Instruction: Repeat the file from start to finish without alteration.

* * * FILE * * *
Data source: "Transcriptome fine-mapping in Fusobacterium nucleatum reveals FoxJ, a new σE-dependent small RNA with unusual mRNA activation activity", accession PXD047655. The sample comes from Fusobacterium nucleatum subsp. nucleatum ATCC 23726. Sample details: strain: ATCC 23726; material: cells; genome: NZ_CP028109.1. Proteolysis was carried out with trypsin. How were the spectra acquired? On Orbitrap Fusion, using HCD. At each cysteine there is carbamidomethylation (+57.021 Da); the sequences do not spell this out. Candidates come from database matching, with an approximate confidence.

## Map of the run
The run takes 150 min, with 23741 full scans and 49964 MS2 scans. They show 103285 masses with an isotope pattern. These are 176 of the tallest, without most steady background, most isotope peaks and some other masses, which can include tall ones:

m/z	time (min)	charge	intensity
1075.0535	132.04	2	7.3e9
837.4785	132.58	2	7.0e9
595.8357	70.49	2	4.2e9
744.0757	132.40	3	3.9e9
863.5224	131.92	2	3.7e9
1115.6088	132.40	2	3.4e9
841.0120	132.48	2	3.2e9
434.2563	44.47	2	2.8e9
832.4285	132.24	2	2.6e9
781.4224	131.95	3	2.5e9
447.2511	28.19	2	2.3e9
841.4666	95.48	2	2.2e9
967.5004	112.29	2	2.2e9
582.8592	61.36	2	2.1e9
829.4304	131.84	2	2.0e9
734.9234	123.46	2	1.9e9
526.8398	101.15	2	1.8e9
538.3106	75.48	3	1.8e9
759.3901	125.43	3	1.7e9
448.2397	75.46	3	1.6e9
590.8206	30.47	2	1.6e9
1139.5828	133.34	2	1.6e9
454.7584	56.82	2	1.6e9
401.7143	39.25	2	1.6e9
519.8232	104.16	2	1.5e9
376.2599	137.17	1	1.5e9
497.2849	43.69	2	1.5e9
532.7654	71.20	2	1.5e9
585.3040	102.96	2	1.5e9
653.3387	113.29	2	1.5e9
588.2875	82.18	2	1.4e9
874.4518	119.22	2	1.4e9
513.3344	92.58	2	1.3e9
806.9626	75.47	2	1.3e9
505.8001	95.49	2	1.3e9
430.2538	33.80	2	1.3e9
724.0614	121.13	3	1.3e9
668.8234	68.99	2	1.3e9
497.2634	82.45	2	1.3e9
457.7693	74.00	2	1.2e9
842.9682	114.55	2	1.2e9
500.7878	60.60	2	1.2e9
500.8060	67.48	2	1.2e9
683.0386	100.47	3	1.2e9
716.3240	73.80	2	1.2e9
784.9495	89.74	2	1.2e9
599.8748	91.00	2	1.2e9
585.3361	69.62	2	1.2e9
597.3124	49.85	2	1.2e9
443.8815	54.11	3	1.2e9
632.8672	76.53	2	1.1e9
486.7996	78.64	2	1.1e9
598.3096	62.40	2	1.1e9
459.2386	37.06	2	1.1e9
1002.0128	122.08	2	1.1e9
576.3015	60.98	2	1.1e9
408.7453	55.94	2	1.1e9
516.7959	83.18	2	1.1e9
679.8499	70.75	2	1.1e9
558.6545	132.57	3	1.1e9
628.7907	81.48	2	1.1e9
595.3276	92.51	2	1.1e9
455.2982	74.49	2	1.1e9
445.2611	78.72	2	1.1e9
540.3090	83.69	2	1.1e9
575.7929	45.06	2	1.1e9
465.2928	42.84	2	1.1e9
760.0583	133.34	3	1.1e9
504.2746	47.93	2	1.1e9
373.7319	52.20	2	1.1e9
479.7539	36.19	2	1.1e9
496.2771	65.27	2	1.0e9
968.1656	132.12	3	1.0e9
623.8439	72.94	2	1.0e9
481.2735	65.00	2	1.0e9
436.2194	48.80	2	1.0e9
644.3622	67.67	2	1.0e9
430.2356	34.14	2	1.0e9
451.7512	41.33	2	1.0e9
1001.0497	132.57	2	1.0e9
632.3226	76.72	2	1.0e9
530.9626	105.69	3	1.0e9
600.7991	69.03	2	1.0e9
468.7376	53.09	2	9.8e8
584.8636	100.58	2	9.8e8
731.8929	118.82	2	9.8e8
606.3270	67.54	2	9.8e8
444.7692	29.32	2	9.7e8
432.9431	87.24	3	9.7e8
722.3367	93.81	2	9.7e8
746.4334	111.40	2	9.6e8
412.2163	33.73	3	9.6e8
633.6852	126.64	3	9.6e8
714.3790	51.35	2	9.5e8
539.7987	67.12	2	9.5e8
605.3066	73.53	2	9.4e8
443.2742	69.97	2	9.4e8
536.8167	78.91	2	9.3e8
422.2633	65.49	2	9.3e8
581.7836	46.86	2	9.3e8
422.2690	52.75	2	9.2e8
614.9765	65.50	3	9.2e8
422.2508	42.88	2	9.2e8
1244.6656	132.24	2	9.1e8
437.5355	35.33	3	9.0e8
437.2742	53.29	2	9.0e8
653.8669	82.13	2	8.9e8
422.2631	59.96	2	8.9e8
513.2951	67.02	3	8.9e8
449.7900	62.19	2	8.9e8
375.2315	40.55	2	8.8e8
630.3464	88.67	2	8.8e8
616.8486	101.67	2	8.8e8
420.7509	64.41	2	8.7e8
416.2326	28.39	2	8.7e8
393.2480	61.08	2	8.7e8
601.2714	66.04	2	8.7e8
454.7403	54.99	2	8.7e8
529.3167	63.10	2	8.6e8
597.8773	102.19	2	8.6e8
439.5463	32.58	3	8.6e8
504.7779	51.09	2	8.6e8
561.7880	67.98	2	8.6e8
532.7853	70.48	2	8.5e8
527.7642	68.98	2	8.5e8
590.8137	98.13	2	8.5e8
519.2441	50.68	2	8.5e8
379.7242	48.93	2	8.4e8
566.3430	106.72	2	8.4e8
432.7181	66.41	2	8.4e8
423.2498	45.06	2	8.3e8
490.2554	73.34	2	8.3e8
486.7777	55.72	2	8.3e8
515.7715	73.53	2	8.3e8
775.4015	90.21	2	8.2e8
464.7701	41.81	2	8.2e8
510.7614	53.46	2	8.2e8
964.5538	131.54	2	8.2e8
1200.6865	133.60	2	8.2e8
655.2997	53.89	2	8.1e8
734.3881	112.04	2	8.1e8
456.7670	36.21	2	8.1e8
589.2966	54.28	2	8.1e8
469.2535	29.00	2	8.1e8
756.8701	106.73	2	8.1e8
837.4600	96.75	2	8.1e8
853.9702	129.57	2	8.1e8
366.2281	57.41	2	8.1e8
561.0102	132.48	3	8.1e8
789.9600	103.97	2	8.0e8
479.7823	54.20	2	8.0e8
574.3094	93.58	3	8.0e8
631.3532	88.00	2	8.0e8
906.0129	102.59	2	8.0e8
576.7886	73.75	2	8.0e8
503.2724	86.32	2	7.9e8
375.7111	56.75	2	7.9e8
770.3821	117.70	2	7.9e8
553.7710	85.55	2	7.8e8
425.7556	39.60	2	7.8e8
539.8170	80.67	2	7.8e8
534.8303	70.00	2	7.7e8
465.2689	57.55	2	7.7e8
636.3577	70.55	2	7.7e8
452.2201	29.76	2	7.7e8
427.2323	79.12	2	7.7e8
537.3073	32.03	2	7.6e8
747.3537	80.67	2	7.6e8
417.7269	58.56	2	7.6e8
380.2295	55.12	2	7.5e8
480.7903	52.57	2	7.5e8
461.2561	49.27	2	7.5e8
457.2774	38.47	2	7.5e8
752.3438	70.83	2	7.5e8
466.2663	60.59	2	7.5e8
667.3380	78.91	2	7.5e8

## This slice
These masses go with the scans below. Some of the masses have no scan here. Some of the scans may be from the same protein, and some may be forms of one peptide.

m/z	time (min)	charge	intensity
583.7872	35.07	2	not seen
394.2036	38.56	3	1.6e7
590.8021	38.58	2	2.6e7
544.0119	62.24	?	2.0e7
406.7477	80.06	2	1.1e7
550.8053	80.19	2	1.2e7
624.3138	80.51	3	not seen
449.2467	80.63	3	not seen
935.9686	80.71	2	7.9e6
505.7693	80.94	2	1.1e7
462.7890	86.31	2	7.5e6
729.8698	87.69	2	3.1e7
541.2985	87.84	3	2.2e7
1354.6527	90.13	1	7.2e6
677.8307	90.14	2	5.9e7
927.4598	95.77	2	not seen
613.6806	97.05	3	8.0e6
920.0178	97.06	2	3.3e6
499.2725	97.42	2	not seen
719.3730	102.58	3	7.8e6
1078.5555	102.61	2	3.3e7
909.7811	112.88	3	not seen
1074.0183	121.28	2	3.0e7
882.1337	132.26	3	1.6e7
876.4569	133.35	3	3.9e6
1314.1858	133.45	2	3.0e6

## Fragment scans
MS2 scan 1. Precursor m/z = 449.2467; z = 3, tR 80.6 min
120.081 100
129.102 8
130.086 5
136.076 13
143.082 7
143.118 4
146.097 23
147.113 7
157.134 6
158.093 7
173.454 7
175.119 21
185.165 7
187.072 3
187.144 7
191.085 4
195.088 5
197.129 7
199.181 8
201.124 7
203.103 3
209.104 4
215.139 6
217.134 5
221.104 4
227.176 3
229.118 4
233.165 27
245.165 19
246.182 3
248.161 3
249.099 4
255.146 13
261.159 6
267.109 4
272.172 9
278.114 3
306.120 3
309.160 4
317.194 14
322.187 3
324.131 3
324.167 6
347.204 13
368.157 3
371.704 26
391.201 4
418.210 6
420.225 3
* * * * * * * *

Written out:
Data source: "Transcriptome fine-mapping in Fusobacterium nucleatum reveals FoxJ, a new σE-dependent small RNA with unusual mRNA activation activity", accession PXD047655. The sample comes from Fusobacterium nucleatum subsp. nucleatum ATCC 23726. Sample details: strain: ATCC 23726; material: cells; genome: NZ_CP028109.1. Proteolysis was carried out with trypsin. How were the spectra acquired? On Orbitrap Fusion, using HCD. At each cysteine there is carbamidomethylation (+57.021 Da); the sequences do not spell this out. Candidates come from database matching, with an approximate confidence.

## Map of the run
The run takes 150 min, with 23741 full scans and 49964 MS2 scans. They show 103285 masses with an isotope pattern. These are 176 of the tallest, without most steady background, most isotope peaks and some other masses, which can include tall ones:

m/z	time (min)	charge	intensity
1075.0535	132.04	2	7.3e9
837.4785	132.58	2	7.0e9
595.8357	70.49	2	4.2e9
744.0757	132.40	3	3.9e9
863.5224	131.92	2	3.7e9
1115.6088	132.40	2	3.4e9
841.0120	132.48	2	3.2e9
434.2563	44.47	2	2.8e9
832.4285	132.24	2	2.6e9
781.4224	131.95	3	2.5e9
447.2511	28.19	2	2.3e9
841.4666	95.48	2	2.2e9
967.5004	112.29	2	2.2e9
582.8592	61.36	2	2.1e9
829.4304	131.84	2	2.0e9
734.9234	123.46	2	1.9e9
526.8398	101.15	2	1.8e9
538.3106	75.48	3	1.8e9
759.3901	125.43	3	1.7e9
448.2397	75.46	3	1.6e9
590.8206	30.47	2	1.6e9
1139.5828	133.34	2	1.6e9
454.7584	56.82	2	1.6e9
401.7143	39.25	2	1.6e9
519.8232	104.16	2	1.5e9
376.2599	137.17	1	1.5e9
497.2849	43.69	2	1.5e9
532.7654	71.20	2	1.5e9
585.3040	102.96	2	1.5e9
653.3387	113.29	2	1.5e9
588.2875	82.18	2	1.4e9
874.4518	119.22	2	1.4e9
513.3344	92.58	2	1.3e9
806.9626	75.47	2	1.3e9
505.8001	95.49	2	1.3e9
430.2538	33.80	2	1.3e9
724.0614	121.13	3	1.3e9
668.8234	68.99	2	1.3e9
497.2634	82.45	2	1.3e9
457.7693	74.00	2	1.2e9
842.9682	114.55	2	1.2e9
500.7878	60.60	2	1.2e9
500.8060	67.48	2	1.2e9
683.0386	100.47	3	1.2e9
716.3240	73.80	2	1.2e9
784.9495	89.74	2	1.2e9
599.8748	91.00	2	1.2e9
585.3361	69.62	2	1.2e9
597.3124	49.85	2	1.2e9
443.8815	54.11	3	1.2e9
632.8672	76.53	2	1.1e9
486.7996	78.64	2	1.1e9
598.3096	62.40	2	1.1e9
459.2386	37.06	2	1.1e9
1002.0128	122.08	2	1.1e9
576.3015	60.98	2	1.1e9
408.7453	55.94	2	1.1e9
516.7959	83.18	2	1.1e9
679.8499	70.75	2	1.1e9
558.6545	132.57	3	1.1e9
628.7907	81.48	2	1.1e9
595.3276	92.51	2	1.1e9
455.2982	74.49	2	1.1e9
445.2611	78.72	2	1.1e9
540.3090	83.69	2	1.1e9
575.7929	45.06	2	1.1e9
465.2928	42.84	2	1.1e9
760.0583	133.34	3	1.1e9
504.2746	47.93	2	1.1e9
373.7319	52.20	2	1.1e9
479.7539	36.19	2	1.1e9
496.2771	65.27	2	1.0e9
968.1656	132.12	3	1.0e9
623.8439	72.94	2	1.0e9
481.2735	65.00	2	1.0e9
436.2194	48.80	2	1.0e9
644.3622	67.67	2	1.0e9
430.2356	34.14	2	1.0e9
451.7512	41.33	2	1.0e9
1001.0497	132.57	2	1.0e9
632.3226	76.72	2	1.0e9
530.9626	105.69	3	1.0e9
600.7991	69.03	2	1.0e9
468.7376	53.09	2	9.8e8
584.8636	100.58	2	9.8e8
731.8929	118.82	2	9.8e8
606.3270	67.54	2	9.8e8
444.7692	29.32	2	9.7e8
432.9431	87.24	3	9.7e8
722.3367	93.81	2	9.7e8
746.4334	111.40	2	9.6e8
412.2163	33.73	3	9.6e8
633.6852	126.64	3	9.6e8
714.3790	51.35	2	9.5e8
539.7987	67.12	2	9.5e8
605.3066	73.53	2	9.4e8
443.2742	69.97	2	9.4e8
536.8167	78.91	2	9.3e8
422.2633	65.49	2	9.3e8
581.7836	46.86	2	9.3e8
422.2690	52.75	2	9.2e8
614.9765	65.50	3	9.2e8
422.2508	42.88	2	9.2e8
1244.6656	132.24	2	9.1e8
437.5355	35.33	3	9.0e8
437.2742	53.29	2	9.0e8
653.8669	82.13	2	8.9e8
422.2631	59.96	2	8.9e8
513.2951	67.02	3	8.9e8
449.7900	62.19	2	8.9e8
375.2315	40.55	2	8.8e8
630.3464	88.67	2	8.8e8
616.8486	101.67	2	8.8e8
420.7509	64.41	2	8.7e8
416.2326	28.39	2	8.7e8
393.2480	61.08	2	8.7e8
601.2714	66.04	2	8.7e8
454.7403	54.99	2	8.7e8
529.3167	63.10	2	8.6e8
597.8773	102.19	2	8.6e8
439.5463	32.58	3	8.6e8
504.7779	51.09	2	8.6e8
561.7880	67.98	2	8.6e8
532.7853	70.48	2	8.5e8
527.7642	68.98	2	8.5e8
590.8137	98.13	2	8.5e8
519.2441	50.68	2	8.5e8
379.7242	48.93	2	8.4e8
566.3430	106.72	2	8.4e8
432.7181	66.41	2	8.4e8
423.2498	45.06	2	8.3e8
490.2554	73.34	2	8.3e8
486.7777	55.72	2	8.3e8
515.7715	73.53	2	8.3e8
775.4015	90.21	2	8.2e8
464.7701	41.81	2	8.2e8
510.7614	53.46	2	8.2e8
964.5538	131.54	2	8.2e8
1200.6865	133.60	2	8.2e8
655.2997	53.89	2	8.1e8
734.3881	112.04	2	8.1e8
456.7670	36.21	2	8.1e8
589.2966	54.28	2	8.1e8
469.2535	29.00	2	8.1e8
756.8701	106.73	2	8.1e8
837.4600	96.75	2	8.1e8
853.9702	129.57	2	8.1e8
366.2281	57.41	2	8.1e8
561.0102	132.48	3	8.1e8
789.9600	103.97	2	8.0e8
479.7823	54.20	2	8.0e8
574.3094	93.58	3	8.0e8
631.3532	88.00	2	8.0e8
906.0129	102.59	2	8.0e8
576.7886	73.75	2	8.0e8
503.2724	86.32	2	7.9e8
375.7111	56.75	2	7.9e8
770.3821	117.70	2	7.9e8
553.7710	85.55	2	7.8e8
425.7556	39.60	2	7.8e8
539.8170	80.67	2	7.8e8
534.8303	70.00	2	7.7e8
465.2689	57.55	2	7.7e8
636.3577	70.55	2	7.7e8
452.2201	29.76	2	7.7e8
427.2323	79.12	2	7.7e8
537.3073	32.03	2	7.6e8
747.3537	80.67	2	7.6e8
417.7269	58.56	2	7.6e8
380.2295	55.12	2	7.5e8
480.7903	52.57	2	7.5e8
461.2561	49.27	2	7.5e8
457.2774	38.47	2	7.5e8
752.3438	70.83	2	7.5e8
466.2663	60.59	2	7.5e8
667.3380	78.91	2	7.5e8

## This slice
These masses go with the scans below. Some of the masses have no scan here. Some of the scans may be from the same protein, and some may be forms of one peptide.

m/z	time (min)	charge	intensity
583.7872	35.07	2	not seen
394.2036	38.56	3	1.6e7
590.8021	38.58	2	2.6e7
544.0119	62.24	?	2.0e7
406.7477	80.06	2	1.1e7
550.8053	80.19	2	1.2e7
624.3138	80.51	3	not seen
449.2467	80.63	3	not seen
935.9686	80.71	2	7.9e6
505.7693	80.94	2	1.1e7
462.7890	86.31	2	7.5e6
729.8698	87.69	2	3.1e7
541.2985	87.84	3	2.2e7
1354.6527	90.13	1	7.2e6
677.8307	90.14	2	5.9e7
927.4598	95.77	2	not seen
613.6806	97.05	3	8.0e6
920.0178	97.06	2	3.3e6
499.2725	97.42	2	not seen
719.3730	102.58	3	7.8e6
1078.5555	102.61	2	3.3e7
909.7811	112.88	3	not seen
1074.0183	121.28	2	3.0e7
882.1337	132.26	3	1.6e7
876.4569	133.35	3	3.9e6
1314.1858	133.45	2	3.0e6

## Fragment scans
MS2 scan 1. Precursor m/z = 449.2467; z = 3, tR 80.6 min
120.081 100
129.102 8
130.086 5
136.076 13
143.082 7
143.118 4
146.097 23
147.113 7
157.134 6
158.093 7
173.454 7
175.119 21
185.165 7
187.072 3
187.144 7
191.085 4
195.088 5
197.129 7
199.181 8
201.124 7
203.103 3
209.104 4
215.139 6
217.134 5
221.104 4
227.176 3
229.118 4
233.165 27
245.165 19
246.182 3
248.161 3
249.099 4
255.146 13
261.159 6
267.109 4
272.172 9
278.114 3
306.120 3
309.160 4
317.194 14
322.187 3
324.131 3
324.167 6
347.204 13
368.157 3
371.704 26
391.201 4
418.210 6
420.225 3